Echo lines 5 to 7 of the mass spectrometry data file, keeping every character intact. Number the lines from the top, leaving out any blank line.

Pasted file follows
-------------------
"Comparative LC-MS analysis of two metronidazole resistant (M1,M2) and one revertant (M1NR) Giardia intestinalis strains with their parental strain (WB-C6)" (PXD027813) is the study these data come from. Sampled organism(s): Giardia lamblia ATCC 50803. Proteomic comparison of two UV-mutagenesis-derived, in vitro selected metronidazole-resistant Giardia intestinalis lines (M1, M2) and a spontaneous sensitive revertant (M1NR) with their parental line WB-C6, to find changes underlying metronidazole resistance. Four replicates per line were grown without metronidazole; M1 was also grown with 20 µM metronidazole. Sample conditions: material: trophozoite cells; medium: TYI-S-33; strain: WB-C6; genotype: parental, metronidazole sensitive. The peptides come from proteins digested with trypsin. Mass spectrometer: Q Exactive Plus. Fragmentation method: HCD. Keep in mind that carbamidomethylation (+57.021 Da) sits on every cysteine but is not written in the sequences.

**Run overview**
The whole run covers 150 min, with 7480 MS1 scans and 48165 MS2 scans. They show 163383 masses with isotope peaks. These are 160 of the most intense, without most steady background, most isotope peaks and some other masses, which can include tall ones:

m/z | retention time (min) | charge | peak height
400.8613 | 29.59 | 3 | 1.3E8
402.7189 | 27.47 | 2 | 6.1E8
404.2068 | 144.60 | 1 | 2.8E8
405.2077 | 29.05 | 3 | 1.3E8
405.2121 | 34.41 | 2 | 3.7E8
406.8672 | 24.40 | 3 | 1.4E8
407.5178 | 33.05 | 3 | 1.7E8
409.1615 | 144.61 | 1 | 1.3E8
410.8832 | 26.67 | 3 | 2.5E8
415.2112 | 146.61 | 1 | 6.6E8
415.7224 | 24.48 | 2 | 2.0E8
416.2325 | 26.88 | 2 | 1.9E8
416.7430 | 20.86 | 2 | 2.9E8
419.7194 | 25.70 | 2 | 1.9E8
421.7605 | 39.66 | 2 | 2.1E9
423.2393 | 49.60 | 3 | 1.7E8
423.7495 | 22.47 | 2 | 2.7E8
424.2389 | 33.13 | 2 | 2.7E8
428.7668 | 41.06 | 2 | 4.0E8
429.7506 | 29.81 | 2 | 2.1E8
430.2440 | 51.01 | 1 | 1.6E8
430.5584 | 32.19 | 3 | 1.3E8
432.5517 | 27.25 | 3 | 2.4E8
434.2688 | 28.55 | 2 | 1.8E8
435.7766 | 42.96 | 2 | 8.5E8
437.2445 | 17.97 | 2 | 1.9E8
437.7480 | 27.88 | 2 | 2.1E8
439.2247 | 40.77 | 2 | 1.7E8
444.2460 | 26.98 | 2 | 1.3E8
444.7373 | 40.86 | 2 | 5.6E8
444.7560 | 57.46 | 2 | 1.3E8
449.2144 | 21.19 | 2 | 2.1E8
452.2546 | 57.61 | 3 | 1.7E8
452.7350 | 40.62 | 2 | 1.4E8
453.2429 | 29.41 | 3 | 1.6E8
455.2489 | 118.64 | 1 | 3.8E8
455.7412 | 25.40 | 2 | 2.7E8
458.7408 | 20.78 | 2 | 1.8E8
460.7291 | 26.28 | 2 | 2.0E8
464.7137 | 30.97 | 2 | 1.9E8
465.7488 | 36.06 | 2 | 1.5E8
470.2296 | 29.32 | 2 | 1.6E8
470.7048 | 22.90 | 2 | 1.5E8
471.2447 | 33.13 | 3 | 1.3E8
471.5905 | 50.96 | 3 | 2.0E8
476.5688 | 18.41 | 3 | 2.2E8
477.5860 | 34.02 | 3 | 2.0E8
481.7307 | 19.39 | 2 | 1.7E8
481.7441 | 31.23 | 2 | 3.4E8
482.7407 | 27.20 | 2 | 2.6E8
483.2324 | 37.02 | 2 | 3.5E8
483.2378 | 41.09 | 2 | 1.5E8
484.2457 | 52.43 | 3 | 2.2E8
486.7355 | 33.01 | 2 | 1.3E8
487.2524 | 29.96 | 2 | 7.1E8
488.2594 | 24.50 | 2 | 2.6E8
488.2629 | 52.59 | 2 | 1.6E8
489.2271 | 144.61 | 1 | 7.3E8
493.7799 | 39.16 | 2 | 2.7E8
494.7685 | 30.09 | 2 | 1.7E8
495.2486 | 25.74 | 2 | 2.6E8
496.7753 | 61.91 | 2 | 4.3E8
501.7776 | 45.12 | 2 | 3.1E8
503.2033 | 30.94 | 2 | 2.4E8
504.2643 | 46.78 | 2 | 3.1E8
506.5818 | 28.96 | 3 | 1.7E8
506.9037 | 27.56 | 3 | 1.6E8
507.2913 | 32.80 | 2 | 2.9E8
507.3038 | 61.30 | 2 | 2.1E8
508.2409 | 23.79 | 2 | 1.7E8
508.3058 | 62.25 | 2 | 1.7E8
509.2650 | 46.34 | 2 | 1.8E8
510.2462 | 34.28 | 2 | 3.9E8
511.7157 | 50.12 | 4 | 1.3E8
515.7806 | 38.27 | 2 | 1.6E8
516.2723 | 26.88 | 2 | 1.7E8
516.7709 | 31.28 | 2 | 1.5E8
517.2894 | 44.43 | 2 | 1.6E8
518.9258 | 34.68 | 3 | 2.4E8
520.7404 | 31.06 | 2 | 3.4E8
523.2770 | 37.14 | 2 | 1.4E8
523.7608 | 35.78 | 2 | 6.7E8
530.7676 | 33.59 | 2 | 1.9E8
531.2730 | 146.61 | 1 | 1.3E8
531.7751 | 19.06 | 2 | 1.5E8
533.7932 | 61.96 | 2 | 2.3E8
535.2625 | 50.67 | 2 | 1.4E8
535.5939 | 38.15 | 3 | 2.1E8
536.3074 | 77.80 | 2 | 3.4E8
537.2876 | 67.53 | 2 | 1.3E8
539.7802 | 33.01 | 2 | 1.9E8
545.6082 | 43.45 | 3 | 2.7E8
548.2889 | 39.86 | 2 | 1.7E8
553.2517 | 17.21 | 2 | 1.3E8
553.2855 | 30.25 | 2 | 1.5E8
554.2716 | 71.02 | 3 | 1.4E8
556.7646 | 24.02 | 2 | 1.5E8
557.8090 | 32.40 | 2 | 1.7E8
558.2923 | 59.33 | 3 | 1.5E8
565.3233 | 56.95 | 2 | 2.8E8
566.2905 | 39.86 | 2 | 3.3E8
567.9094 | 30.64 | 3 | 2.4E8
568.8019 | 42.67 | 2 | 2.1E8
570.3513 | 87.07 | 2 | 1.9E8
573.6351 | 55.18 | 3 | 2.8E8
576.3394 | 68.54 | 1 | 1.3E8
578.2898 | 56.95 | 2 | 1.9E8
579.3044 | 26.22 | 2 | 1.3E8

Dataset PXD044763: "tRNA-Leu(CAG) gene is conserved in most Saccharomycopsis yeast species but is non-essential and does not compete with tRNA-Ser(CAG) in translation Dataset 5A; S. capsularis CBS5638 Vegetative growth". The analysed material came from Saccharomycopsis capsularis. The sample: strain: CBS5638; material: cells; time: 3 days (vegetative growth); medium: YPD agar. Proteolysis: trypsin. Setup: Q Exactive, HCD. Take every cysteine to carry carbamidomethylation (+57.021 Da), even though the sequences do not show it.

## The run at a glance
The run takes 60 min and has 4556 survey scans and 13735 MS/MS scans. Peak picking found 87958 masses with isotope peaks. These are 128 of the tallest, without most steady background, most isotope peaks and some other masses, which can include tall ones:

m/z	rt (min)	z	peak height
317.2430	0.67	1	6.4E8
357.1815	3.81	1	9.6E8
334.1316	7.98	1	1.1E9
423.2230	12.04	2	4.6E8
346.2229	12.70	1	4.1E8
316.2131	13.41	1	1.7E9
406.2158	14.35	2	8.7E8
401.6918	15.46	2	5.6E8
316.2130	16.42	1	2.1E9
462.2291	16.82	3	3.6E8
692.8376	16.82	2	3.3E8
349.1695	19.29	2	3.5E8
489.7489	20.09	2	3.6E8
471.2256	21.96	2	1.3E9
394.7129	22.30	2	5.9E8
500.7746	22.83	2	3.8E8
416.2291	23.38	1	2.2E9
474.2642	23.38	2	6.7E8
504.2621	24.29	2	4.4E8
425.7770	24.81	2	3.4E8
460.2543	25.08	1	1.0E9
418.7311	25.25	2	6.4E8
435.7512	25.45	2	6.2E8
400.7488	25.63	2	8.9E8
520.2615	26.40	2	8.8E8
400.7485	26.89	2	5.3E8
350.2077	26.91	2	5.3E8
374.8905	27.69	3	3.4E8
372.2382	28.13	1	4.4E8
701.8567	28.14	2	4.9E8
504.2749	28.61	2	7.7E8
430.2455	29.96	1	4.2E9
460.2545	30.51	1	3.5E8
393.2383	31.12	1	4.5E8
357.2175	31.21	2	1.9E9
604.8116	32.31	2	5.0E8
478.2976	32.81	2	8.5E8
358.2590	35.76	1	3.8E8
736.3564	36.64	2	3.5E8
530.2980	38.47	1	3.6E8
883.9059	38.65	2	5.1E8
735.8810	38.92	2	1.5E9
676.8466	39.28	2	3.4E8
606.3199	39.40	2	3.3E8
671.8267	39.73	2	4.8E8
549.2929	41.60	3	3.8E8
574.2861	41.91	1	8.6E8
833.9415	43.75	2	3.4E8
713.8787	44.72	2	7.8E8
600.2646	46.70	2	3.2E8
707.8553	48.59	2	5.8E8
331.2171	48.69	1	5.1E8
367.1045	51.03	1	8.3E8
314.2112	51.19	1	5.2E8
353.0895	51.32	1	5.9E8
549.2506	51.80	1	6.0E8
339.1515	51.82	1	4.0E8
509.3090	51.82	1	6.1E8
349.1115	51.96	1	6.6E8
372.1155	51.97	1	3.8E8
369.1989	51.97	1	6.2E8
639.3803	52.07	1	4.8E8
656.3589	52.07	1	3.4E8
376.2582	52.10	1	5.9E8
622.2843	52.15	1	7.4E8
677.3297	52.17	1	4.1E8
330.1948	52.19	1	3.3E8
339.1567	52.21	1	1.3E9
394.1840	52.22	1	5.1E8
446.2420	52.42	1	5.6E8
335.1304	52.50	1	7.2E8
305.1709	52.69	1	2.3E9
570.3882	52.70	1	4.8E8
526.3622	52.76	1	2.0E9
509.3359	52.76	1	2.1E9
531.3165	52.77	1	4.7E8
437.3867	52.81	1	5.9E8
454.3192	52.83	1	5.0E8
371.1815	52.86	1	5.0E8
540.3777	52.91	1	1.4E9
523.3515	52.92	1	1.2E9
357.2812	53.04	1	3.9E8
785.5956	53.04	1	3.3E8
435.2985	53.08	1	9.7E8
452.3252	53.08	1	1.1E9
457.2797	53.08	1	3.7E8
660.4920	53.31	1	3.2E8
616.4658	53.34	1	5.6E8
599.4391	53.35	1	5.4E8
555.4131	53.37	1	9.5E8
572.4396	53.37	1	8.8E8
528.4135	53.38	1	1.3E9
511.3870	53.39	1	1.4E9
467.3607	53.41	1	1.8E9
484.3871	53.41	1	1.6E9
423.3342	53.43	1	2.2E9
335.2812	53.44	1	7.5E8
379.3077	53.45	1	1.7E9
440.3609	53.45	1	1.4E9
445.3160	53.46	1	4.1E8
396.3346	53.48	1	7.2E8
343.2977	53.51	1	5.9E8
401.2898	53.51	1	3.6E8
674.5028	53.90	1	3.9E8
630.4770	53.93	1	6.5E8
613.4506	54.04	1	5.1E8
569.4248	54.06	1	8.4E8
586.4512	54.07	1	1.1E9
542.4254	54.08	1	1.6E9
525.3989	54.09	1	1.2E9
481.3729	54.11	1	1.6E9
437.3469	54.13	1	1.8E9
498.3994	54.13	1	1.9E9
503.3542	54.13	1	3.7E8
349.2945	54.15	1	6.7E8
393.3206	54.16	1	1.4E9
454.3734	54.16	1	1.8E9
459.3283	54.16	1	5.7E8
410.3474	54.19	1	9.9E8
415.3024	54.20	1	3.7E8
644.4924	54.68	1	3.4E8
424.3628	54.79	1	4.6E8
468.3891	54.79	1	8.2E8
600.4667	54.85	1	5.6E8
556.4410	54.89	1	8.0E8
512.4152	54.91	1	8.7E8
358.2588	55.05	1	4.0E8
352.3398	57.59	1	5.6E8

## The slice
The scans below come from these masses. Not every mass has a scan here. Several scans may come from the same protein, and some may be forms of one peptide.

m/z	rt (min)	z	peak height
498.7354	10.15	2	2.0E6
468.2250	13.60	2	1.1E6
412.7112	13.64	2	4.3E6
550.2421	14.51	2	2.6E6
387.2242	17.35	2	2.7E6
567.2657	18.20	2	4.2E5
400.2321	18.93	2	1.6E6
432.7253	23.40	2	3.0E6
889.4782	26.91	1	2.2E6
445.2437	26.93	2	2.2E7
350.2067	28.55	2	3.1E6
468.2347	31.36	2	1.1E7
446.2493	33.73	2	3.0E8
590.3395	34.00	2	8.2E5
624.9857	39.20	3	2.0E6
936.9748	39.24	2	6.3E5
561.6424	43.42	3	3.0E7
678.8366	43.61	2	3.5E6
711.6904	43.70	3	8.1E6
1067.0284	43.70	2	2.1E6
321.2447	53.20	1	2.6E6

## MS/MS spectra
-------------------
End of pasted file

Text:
400.8613 | 29.59 | 3 | 1.3E8
402.7189 | 27.47 | 2 | 6.1E8
404.2068 | 144.60 | 1 | 2.8E8